Skip to content
Skip over table of contents to continue reading article

Hawaii

Reporter's Privilege Compendium


Author

John P. Duchemin
Cades Schutte LLP
1000 Bishop Street
Honolulu, Hawai'i 96813
Tel.: (808) 521-9315
Fax: (808) 521-9210

Compare

I. Introduction: History & Background

It is uncertain whether Hawai'i recognizes the privilege of a journalist not to disclose his or her source(s) of information.  In 2008, Hawai’i enacted a shield statute that included a sunset provision that would repeal the statute on June 30, 2011, unless the legislature reauthorized its extension before that time.  In 2011, the legislature extended the life of the statute for two additional years, but in June 2013, the statute was allowed to lapse and therefore was automatically repealed.  A subsequent legislative effort in 2015 to re-enact a similar shield statute failed, leaving Hawai’i without a shield statute.

In the only reported appellate case on the issue, the Hawai'i Supreme Court declined to recognize a First Amendment or evidentiary privilege under the facts of that case. In re Goodfader, 45 Haw. 317, 367 P.2d 472 (1961). However, the Goodfader case was decided prior to Branzburg v. Hayes, 408 U.S. 665 (1972). Subsequent to Branzburg, a Hawai'i trial court applied the privilege to bar discovery of unpublished photographs taken by a newspaper photographer. Belanger v. City and County of Honolulu, Civil No. 93-4047-10 (Haw. 1st Cir. Ct. May 4, 1994).

Compare

II. Authority for and source of the right

Compare

A. Shield law statute

Hawai'i currently has no shield statute. Although Hawai‘i previously had enacted a shield statute in 2008, Act 210, HB2557 (Jul. 2, 2008), the law had a sunset provision that would repeal the statute on June 30, 2011 unless the legislature reauthorized its extension before that time, id. In 2011, the legislature extended the life of the shield statute for two additional years, but in June 2013, the statute was allowed to lapse and therefore was automatically repealed. A subsequent legislative effort in 2015 to re-enact a similar shield statute failed, leaving Hawai‘i without a shield statute.

Compare

B. State constitutional provision

The Hawai'i State Constitution does not contain a shield provision. Moreover, no state court has construed the state constitution to confer the type of protection provided by a shield statute. However, Article I, Section 4 of the Hawai'i State Constitution parallels the First Amendment of the federal Constitution. Article I, section 4 provides:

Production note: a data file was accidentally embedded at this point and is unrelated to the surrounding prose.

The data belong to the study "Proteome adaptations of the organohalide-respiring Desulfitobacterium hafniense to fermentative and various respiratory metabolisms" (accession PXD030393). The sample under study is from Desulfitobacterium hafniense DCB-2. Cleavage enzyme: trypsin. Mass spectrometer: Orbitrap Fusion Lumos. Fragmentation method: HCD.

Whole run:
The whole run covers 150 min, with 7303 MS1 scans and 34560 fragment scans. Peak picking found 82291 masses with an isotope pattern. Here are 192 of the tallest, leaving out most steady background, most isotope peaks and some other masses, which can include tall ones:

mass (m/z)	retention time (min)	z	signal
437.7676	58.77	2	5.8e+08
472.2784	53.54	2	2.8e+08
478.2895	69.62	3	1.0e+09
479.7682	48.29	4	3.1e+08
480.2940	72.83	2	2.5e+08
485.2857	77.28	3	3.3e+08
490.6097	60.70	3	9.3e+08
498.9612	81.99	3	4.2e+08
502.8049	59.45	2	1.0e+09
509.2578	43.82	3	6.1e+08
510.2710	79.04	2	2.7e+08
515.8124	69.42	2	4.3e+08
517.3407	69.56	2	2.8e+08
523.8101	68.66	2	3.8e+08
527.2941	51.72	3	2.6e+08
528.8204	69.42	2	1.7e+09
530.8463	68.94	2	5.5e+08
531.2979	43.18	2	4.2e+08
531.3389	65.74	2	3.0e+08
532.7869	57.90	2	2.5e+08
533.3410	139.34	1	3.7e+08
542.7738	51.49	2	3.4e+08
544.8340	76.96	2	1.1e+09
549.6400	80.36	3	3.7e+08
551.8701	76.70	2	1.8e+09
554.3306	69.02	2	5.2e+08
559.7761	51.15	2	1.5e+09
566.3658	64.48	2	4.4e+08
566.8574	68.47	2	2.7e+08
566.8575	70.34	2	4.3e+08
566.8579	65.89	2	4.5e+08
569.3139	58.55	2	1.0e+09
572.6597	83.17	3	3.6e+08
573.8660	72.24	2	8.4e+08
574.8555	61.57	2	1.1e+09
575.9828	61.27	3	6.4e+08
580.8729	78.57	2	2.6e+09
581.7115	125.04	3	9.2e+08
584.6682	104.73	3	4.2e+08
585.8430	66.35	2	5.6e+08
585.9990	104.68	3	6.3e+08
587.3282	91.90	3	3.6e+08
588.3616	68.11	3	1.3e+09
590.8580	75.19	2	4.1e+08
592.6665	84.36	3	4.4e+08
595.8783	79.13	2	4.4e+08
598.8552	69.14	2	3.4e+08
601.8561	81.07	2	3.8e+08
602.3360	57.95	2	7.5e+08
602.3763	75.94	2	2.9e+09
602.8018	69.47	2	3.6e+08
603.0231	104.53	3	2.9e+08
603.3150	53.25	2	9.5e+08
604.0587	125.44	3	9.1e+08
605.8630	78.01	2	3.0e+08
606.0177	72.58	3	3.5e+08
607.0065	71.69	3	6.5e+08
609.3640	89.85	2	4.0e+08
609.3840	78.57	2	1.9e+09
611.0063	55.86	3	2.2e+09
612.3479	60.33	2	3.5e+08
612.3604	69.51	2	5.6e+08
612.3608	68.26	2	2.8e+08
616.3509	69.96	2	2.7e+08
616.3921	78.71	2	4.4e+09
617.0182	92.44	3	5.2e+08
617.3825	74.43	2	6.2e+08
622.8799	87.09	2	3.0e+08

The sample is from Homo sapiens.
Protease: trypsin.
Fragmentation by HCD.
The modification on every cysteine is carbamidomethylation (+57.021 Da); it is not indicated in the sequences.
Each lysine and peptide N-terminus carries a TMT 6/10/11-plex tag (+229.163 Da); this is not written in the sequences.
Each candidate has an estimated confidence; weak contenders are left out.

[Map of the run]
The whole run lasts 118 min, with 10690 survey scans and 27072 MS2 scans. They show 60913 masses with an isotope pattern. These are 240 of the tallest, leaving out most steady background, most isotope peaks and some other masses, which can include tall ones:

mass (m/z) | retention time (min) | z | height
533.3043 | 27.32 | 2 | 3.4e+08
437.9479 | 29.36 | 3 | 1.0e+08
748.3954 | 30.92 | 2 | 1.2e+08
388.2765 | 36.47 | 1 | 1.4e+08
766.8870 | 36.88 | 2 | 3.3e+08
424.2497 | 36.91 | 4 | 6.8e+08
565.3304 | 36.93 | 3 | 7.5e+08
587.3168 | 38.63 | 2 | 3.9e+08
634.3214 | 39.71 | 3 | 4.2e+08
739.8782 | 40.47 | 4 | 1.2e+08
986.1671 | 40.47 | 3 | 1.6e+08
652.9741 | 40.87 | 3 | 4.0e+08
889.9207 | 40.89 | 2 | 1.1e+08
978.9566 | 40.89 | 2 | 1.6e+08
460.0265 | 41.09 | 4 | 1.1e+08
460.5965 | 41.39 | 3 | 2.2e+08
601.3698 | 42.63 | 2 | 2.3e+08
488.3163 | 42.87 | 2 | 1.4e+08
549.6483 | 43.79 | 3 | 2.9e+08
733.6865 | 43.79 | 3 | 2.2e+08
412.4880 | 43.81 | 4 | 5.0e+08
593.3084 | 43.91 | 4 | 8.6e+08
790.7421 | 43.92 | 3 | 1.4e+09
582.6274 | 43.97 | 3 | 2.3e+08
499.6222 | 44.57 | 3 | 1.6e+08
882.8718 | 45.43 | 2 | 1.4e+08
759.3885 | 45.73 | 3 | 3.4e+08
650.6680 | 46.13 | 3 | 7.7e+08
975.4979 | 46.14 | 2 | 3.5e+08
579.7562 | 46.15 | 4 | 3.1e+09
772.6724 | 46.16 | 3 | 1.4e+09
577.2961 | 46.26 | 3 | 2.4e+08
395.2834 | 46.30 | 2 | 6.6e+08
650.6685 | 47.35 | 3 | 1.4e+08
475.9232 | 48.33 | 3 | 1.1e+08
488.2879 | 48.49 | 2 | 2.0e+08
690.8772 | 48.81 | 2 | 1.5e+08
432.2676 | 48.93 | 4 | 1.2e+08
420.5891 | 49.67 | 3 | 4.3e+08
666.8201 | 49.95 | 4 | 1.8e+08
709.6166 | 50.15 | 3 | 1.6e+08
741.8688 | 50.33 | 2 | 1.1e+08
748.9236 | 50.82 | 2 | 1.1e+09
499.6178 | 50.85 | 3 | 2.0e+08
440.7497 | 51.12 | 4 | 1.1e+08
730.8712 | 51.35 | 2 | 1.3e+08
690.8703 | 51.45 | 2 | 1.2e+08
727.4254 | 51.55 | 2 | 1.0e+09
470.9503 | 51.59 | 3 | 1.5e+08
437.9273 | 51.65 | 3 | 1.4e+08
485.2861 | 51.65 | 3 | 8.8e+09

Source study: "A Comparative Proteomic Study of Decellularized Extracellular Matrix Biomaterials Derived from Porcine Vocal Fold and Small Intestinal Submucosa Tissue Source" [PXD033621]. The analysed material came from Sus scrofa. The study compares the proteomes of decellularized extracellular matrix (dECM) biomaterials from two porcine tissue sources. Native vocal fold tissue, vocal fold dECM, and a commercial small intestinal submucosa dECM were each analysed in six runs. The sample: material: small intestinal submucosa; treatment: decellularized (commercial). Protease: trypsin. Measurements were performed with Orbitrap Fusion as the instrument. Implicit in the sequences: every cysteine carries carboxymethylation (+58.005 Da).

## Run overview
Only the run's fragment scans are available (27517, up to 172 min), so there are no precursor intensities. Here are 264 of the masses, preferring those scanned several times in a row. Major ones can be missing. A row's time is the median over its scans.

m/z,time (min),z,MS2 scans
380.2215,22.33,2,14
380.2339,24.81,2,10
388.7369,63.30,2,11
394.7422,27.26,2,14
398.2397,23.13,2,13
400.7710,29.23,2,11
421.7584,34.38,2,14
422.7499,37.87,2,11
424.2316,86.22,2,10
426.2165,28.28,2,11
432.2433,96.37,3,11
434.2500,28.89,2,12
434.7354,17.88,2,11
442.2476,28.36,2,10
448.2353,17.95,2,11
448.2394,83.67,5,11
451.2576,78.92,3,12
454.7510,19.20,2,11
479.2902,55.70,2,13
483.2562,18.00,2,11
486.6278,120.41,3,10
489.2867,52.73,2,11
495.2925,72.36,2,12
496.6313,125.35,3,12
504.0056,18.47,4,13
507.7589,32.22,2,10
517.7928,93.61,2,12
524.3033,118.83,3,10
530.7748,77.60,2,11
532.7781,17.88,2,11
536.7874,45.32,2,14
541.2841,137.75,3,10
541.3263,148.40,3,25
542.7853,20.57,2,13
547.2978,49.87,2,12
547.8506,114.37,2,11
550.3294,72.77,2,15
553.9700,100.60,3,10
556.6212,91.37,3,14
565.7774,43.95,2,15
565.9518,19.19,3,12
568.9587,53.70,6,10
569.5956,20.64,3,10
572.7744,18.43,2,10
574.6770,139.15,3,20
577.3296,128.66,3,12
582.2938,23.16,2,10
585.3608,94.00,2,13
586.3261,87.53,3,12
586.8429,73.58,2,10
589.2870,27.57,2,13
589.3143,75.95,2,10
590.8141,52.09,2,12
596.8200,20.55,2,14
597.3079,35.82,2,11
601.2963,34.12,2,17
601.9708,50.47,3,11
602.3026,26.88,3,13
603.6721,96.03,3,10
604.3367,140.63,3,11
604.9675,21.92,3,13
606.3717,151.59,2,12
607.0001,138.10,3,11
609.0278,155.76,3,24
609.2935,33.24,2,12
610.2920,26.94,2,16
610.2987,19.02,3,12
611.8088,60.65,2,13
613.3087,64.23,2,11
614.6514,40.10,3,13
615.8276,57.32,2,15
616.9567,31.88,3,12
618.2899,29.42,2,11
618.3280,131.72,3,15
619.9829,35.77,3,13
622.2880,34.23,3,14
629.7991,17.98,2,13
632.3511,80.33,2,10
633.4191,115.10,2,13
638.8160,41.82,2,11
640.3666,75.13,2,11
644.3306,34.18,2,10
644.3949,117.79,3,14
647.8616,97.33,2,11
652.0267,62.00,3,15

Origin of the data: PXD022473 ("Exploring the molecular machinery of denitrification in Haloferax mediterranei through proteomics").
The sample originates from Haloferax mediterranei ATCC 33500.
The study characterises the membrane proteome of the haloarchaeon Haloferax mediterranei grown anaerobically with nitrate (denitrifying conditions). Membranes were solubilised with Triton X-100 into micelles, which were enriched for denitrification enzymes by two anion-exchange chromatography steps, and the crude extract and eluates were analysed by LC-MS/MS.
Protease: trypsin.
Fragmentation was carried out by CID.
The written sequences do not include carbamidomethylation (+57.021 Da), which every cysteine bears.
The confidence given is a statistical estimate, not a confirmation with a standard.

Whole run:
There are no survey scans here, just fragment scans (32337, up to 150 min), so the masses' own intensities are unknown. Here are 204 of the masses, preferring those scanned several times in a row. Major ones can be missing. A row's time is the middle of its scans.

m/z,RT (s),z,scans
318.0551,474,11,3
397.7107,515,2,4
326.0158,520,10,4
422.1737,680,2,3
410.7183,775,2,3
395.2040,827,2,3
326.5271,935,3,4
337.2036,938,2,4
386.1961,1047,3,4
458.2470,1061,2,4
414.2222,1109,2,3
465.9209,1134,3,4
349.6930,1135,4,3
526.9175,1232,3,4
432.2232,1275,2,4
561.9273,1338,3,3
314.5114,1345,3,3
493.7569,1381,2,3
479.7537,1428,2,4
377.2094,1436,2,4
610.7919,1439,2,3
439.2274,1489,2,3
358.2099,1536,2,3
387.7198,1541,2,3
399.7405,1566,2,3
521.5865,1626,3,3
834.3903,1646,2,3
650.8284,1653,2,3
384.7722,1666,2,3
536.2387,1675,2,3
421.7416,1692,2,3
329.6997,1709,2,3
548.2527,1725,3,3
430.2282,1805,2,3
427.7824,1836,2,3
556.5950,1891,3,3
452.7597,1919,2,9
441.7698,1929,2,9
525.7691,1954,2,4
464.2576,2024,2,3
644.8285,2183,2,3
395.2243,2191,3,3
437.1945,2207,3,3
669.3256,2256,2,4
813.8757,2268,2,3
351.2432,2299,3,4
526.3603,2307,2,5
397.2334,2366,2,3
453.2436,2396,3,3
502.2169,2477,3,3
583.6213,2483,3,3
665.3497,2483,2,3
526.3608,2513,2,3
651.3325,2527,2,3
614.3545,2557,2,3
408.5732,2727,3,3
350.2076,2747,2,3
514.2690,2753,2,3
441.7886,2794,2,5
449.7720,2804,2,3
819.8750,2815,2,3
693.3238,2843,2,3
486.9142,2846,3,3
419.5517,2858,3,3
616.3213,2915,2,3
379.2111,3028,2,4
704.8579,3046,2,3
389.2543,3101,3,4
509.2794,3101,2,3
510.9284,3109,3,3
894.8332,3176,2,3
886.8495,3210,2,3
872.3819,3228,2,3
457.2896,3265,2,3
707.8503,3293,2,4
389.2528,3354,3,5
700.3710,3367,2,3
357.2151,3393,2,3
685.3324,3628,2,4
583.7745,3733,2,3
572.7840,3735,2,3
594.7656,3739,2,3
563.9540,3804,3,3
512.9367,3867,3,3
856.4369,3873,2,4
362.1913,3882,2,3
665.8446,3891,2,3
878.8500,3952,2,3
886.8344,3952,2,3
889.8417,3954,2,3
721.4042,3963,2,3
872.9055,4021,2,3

No law shall be enacted respecting an establishment of religion or prohibiting the free exercise thereof, or abridging the freedom of speech or of the press or the right of the people peaceably to assemble and to petition the government for a redress of grievances.

Haw. Const. art. I, § 4. No state court has construed article I, section 4 to create a privilege from testifying in a judicial proceeding.

Compare

C. Federal constitutional provision

In In re Goodfader, 45 Haw. 317, 367 P.2d 472 (1961), the Hawai'i Supreme Court held that a newspaper reporter did not have a right under the First Amendment to refuse to answer questions during a deposition regarding a confidential source of information. Although the court assumed that forced disclosure of a reporter's confidential source of information may constitute an impairment of the freedom of the press and impede the newsgathering process, the court turned to the discovery rules under the Hawai'i Rules of Civil Procedure ("HRCP") to determine whether journalists held an evidentiary privilege to refuse to disclose their confidential sources. The court declined to recognize such a privilege. Applying the Second Circuit's analysis in Garland v. Torre, 259 F.2d 545 (2d Cir. 1958), the court held that disclosure of the reporter's sources was of enough importance to the plaintiff's case as to warrant disregarding or overriding the reporter's claim of privilege.

The applicability of Goodfader today is questionable. Goodfader was decided before Branzburg v. Hayes, 408 U.S. 665 (1972), which has been recognized to establish a qualified reporter's privilege under the First Amendment. In an unreported decision, a state trial court questioned the applicability of Goodfader in light of federal decisions after Goodfader recognizing the reporter's privilege. Belanger v. City and County of Honolulu, Civil No. 93-4047-10 (Haw. 1st Cir. Ct. May 4, 1994). In Belanger, the court held that a qualified reporter's privilege barred the plaintiff in a personal injury lawsuit from obtaining discovery of unpublished photographs of an accident scene taken by a newspaper photographer. In so holding, the court noted that the plaintiff failed to demonstrate that the photographs were necessary or critical to her claim and or that the information was unavailable from other sources.